CAMP WALKER, South Korea -- Gen. Walter L. Sharp, United States Forces Korea commander, visited Camp Walker May 19 to speak with leaders from around Area IV. Area IV leadership gathered at the Camp Walker Evergreen Community Club for Sharp’s forums.
Sharp, Combined Forces Command commander and United Nations Command commander, took time to visit Area IV before he relinquishes command to Gen. James Thurman, current U.S. Army Forces Command commanding general.
Brig. Gen. Thomas A. Harvey, 19th Expeditionary Sustainment Command commanding general, honored Sharp by introducing him to the attendees and talking about his many achievements, assignments and battles.
Sharp began the forum by updating everyone about the current status between north and South Korea in reference to U.S. Forces.
“We want to make sure we’re prepared for quick responses, which we’re working through some details, and continue to refine our plans and to exercise them in case things ramp up, Sharp said.
“I really do believe (the ROK-U.S. alliance) is the strongest it’s ever been, and I don’t know another alliance that is stronger than the ROK-U.S. alliance is right now.”
Sharp assumed his current assignment June 3, 2008, and since then, has worked closely with the South Korean president, Lee Myung-bak, through several national incidents.
“Under his command, we’ve made great strides in interoperability with the Korean military and the eventual future transfer of operational control of military forces to the Republic of Korea,” said Lt. Col. Thomas Battles, 19th ESC G-1.
Also during his command in Korea, Sharp dealt with the sinking of the Cheonan ship off South Korea’s west coast by a north Korean torpedo March 26, 2010. North Korea also shot artillery rounds at Yeonpyeong Island, also off South Korea’s west coast Nov. 23, 2010.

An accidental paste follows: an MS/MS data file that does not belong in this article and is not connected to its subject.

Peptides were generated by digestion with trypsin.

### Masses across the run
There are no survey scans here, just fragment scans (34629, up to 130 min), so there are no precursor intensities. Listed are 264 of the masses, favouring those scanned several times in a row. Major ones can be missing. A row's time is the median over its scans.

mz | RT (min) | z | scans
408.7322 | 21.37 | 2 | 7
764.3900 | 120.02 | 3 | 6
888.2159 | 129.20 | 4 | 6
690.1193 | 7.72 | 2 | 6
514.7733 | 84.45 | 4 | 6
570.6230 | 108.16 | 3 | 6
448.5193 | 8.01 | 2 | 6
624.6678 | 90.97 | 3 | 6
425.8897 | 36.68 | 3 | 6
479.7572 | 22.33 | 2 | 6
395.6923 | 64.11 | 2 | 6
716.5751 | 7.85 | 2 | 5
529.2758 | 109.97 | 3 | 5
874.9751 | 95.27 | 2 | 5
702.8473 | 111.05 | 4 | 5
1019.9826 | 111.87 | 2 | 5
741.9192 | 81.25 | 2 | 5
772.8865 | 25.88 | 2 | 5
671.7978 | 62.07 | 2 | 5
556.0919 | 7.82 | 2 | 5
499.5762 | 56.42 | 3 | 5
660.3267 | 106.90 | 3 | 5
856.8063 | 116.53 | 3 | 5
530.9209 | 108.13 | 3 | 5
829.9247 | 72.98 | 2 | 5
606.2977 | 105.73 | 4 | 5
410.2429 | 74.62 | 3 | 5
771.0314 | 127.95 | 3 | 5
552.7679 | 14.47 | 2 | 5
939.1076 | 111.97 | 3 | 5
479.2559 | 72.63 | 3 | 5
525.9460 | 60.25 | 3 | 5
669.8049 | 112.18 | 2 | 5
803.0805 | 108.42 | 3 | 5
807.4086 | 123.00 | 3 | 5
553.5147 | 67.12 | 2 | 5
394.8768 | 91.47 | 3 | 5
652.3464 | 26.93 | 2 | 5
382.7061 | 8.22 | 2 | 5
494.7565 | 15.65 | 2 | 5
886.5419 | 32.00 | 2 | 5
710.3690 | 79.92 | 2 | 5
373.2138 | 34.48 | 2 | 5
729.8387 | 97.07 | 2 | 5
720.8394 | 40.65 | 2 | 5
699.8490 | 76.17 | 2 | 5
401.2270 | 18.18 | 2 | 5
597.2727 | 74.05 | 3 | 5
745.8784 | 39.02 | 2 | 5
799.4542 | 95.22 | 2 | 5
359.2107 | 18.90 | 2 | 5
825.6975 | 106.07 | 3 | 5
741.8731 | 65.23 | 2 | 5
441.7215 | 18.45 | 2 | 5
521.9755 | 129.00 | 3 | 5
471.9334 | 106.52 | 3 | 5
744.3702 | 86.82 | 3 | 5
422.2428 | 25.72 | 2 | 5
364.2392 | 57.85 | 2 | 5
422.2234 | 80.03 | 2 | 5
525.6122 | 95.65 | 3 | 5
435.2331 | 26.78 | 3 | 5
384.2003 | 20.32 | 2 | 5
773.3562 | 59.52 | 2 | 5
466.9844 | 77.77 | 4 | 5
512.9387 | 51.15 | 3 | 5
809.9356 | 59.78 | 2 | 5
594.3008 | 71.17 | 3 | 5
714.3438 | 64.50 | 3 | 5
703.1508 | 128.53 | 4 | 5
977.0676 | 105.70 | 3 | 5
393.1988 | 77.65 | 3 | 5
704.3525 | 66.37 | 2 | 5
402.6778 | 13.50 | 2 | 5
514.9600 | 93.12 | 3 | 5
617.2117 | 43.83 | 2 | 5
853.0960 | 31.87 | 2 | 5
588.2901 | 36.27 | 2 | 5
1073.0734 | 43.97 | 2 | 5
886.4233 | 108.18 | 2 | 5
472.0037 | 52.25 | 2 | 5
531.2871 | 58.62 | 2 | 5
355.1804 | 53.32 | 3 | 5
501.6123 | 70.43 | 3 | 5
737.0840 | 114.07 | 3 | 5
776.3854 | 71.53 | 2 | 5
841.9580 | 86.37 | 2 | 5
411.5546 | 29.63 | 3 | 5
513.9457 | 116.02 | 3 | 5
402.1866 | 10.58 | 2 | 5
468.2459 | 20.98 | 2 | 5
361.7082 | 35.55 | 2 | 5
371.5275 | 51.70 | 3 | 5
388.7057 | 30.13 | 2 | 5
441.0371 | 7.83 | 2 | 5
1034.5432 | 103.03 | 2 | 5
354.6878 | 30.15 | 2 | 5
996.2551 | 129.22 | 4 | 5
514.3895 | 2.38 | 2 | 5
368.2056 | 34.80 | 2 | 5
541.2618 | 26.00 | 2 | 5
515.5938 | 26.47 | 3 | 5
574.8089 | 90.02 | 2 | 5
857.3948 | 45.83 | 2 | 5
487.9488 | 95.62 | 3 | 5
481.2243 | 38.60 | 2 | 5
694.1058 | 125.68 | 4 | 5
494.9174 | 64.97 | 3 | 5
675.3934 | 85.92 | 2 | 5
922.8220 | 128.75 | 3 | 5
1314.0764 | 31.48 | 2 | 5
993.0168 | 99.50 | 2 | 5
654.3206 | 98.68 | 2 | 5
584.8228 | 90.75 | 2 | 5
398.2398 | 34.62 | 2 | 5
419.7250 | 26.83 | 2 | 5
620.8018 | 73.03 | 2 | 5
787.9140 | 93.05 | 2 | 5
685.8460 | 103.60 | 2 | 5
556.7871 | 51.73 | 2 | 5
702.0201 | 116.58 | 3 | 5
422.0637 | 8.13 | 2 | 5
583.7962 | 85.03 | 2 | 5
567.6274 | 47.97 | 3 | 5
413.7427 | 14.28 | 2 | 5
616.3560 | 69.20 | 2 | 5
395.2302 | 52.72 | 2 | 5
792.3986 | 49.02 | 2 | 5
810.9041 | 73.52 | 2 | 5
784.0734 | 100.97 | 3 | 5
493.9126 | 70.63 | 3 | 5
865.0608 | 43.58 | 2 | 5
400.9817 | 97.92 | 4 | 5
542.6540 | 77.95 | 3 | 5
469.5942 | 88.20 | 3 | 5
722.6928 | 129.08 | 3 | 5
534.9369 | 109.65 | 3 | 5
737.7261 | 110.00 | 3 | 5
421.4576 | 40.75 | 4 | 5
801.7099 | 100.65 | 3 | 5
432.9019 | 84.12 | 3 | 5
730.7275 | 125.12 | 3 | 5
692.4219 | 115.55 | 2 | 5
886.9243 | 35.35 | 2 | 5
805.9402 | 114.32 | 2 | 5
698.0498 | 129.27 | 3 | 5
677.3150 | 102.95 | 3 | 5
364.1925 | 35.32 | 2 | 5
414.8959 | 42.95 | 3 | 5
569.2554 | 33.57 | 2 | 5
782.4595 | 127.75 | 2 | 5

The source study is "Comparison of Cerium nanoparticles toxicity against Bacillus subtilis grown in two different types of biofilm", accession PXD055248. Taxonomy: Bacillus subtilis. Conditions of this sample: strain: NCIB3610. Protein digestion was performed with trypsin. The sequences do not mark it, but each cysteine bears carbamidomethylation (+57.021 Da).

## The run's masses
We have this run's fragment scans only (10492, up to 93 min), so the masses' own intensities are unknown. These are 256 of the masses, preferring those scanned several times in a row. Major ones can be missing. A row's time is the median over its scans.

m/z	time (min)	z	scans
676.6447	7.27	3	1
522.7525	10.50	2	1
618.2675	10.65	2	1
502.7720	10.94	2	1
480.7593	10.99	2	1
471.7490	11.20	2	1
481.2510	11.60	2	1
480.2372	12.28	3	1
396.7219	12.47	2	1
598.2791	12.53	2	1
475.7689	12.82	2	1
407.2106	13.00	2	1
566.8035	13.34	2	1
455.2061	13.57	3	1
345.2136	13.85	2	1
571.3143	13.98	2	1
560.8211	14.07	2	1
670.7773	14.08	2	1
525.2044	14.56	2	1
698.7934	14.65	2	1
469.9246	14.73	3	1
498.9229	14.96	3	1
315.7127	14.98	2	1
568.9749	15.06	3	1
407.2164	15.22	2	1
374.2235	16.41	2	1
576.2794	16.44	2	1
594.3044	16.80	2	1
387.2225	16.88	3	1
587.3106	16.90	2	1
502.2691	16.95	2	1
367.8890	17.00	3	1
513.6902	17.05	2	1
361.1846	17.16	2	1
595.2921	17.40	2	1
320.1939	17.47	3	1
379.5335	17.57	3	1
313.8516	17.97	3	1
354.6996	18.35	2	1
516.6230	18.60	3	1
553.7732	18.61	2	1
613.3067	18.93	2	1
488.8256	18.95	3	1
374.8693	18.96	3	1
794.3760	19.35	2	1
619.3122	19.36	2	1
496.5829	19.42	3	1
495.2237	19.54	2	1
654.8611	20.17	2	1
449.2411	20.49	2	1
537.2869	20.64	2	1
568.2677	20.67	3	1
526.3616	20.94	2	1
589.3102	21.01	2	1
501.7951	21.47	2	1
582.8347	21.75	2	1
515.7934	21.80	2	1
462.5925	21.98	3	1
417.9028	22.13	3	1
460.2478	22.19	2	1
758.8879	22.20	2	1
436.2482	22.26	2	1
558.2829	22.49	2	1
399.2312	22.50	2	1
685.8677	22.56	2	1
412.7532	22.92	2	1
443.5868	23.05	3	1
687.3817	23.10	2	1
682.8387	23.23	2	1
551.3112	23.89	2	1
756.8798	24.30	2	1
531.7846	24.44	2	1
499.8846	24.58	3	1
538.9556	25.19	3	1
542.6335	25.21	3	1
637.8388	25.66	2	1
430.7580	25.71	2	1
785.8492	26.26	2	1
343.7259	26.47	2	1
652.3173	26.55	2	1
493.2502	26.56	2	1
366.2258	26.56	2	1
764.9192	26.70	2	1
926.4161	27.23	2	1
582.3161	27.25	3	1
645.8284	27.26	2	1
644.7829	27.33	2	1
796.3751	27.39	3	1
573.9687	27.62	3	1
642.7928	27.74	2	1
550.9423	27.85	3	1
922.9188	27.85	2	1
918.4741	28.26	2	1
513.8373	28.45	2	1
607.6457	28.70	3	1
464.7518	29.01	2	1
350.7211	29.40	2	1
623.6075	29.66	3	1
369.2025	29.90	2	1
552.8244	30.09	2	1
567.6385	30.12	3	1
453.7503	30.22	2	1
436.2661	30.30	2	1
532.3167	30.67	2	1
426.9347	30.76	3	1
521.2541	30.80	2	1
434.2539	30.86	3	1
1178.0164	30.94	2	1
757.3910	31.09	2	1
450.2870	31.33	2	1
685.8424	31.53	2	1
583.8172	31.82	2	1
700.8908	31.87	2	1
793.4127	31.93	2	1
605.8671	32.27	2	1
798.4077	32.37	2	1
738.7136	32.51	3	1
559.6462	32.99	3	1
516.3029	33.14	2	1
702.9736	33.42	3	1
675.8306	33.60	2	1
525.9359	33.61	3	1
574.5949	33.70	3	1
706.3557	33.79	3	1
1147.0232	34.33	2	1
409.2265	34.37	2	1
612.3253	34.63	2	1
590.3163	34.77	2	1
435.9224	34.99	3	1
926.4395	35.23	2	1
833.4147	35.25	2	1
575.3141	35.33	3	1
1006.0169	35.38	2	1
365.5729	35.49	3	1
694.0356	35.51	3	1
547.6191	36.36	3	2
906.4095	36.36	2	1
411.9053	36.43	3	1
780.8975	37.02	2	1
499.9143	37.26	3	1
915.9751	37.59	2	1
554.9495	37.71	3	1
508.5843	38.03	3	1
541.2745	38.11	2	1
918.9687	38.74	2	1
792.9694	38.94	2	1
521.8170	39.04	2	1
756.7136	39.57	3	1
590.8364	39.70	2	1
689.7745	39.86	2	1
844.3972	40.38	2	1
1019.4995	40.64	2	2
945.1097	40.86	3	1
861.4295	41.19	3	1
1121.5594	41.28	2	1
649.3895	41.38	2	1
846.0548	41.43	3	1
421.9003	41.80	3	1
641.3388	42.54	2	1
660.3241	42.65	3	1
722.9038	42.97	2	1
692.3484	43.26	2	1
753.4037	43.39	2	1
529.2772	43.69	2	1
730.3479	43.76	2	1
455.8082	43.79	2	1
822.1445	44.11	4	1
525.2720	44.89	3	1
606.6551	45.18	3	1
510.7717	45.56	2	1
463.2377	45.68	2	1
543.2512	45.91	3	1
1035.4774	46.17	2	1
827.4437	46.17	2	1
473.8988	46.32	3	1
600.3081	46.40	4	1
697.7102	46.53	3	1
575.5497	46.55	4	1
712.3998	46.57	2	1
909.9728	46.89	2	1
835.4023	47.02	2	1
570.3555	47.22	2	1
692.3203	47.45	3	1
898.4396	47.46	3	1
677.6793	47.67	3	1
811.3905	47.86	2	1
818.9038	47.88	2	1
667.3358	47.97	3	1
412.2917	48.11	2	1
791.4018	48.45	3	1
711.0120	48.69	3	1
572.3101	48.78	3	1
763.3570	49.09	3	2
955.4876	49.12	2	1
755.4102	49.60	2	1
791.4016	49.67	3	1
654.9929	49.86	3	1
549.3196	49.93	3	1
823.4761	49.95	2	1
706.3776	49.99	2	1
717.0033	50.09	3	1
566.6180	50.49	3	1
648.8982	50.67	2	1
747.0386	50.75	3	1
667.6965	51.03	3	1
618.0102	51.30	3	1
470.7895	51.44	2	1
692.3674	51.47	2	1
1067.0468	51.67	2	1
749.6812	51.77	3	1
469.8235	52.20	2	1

The Yeonpyeong Island bombardment was the first offensive on South Korean territory that caused civilian casualties since the Korean War ended with an armistice in 1953.
Sharp then talked about issues concerning U.S. Soldiers in South Korea, such as tour normalization and command sponsorship.
“I argue that if you have troops that are here for two or three years instead of one year at a time, the capability in units just increases astronomically. I’ve seen it happen here,” Sharp said.
“I think (tour normalization) also greatly shows to north Korea, to China and to the Republic of Korea that we’re here for the long run.”
Sharp elaborated that command sponsorship will certainly help reduce stress for Soldiers, as well as their families.
In 2008, there were 1,800 command sponsored families, and now there are 4,200 sponsored families peninsula-wide.
Sharp briefed the audience on how strong and steady the ROK-U.S. alliance is and will be for the future.
“You have a mission and a job in a location that has vital national interest to the U.S., which is to keep this place secure and stable,” Sharp said.
At the end of the meetings, all attendees gave Sharp a standing ovation.
“It was great for him to come down and visit the military community here in Daegu to give an assessment of how transformation is going, and also have a chance to talk to the Soldiers in preparation of his change of command this summer,” Battles said. “I believe Gen. Sharp has enhanced relationships with not only the Korean government, but also with the Korean military.”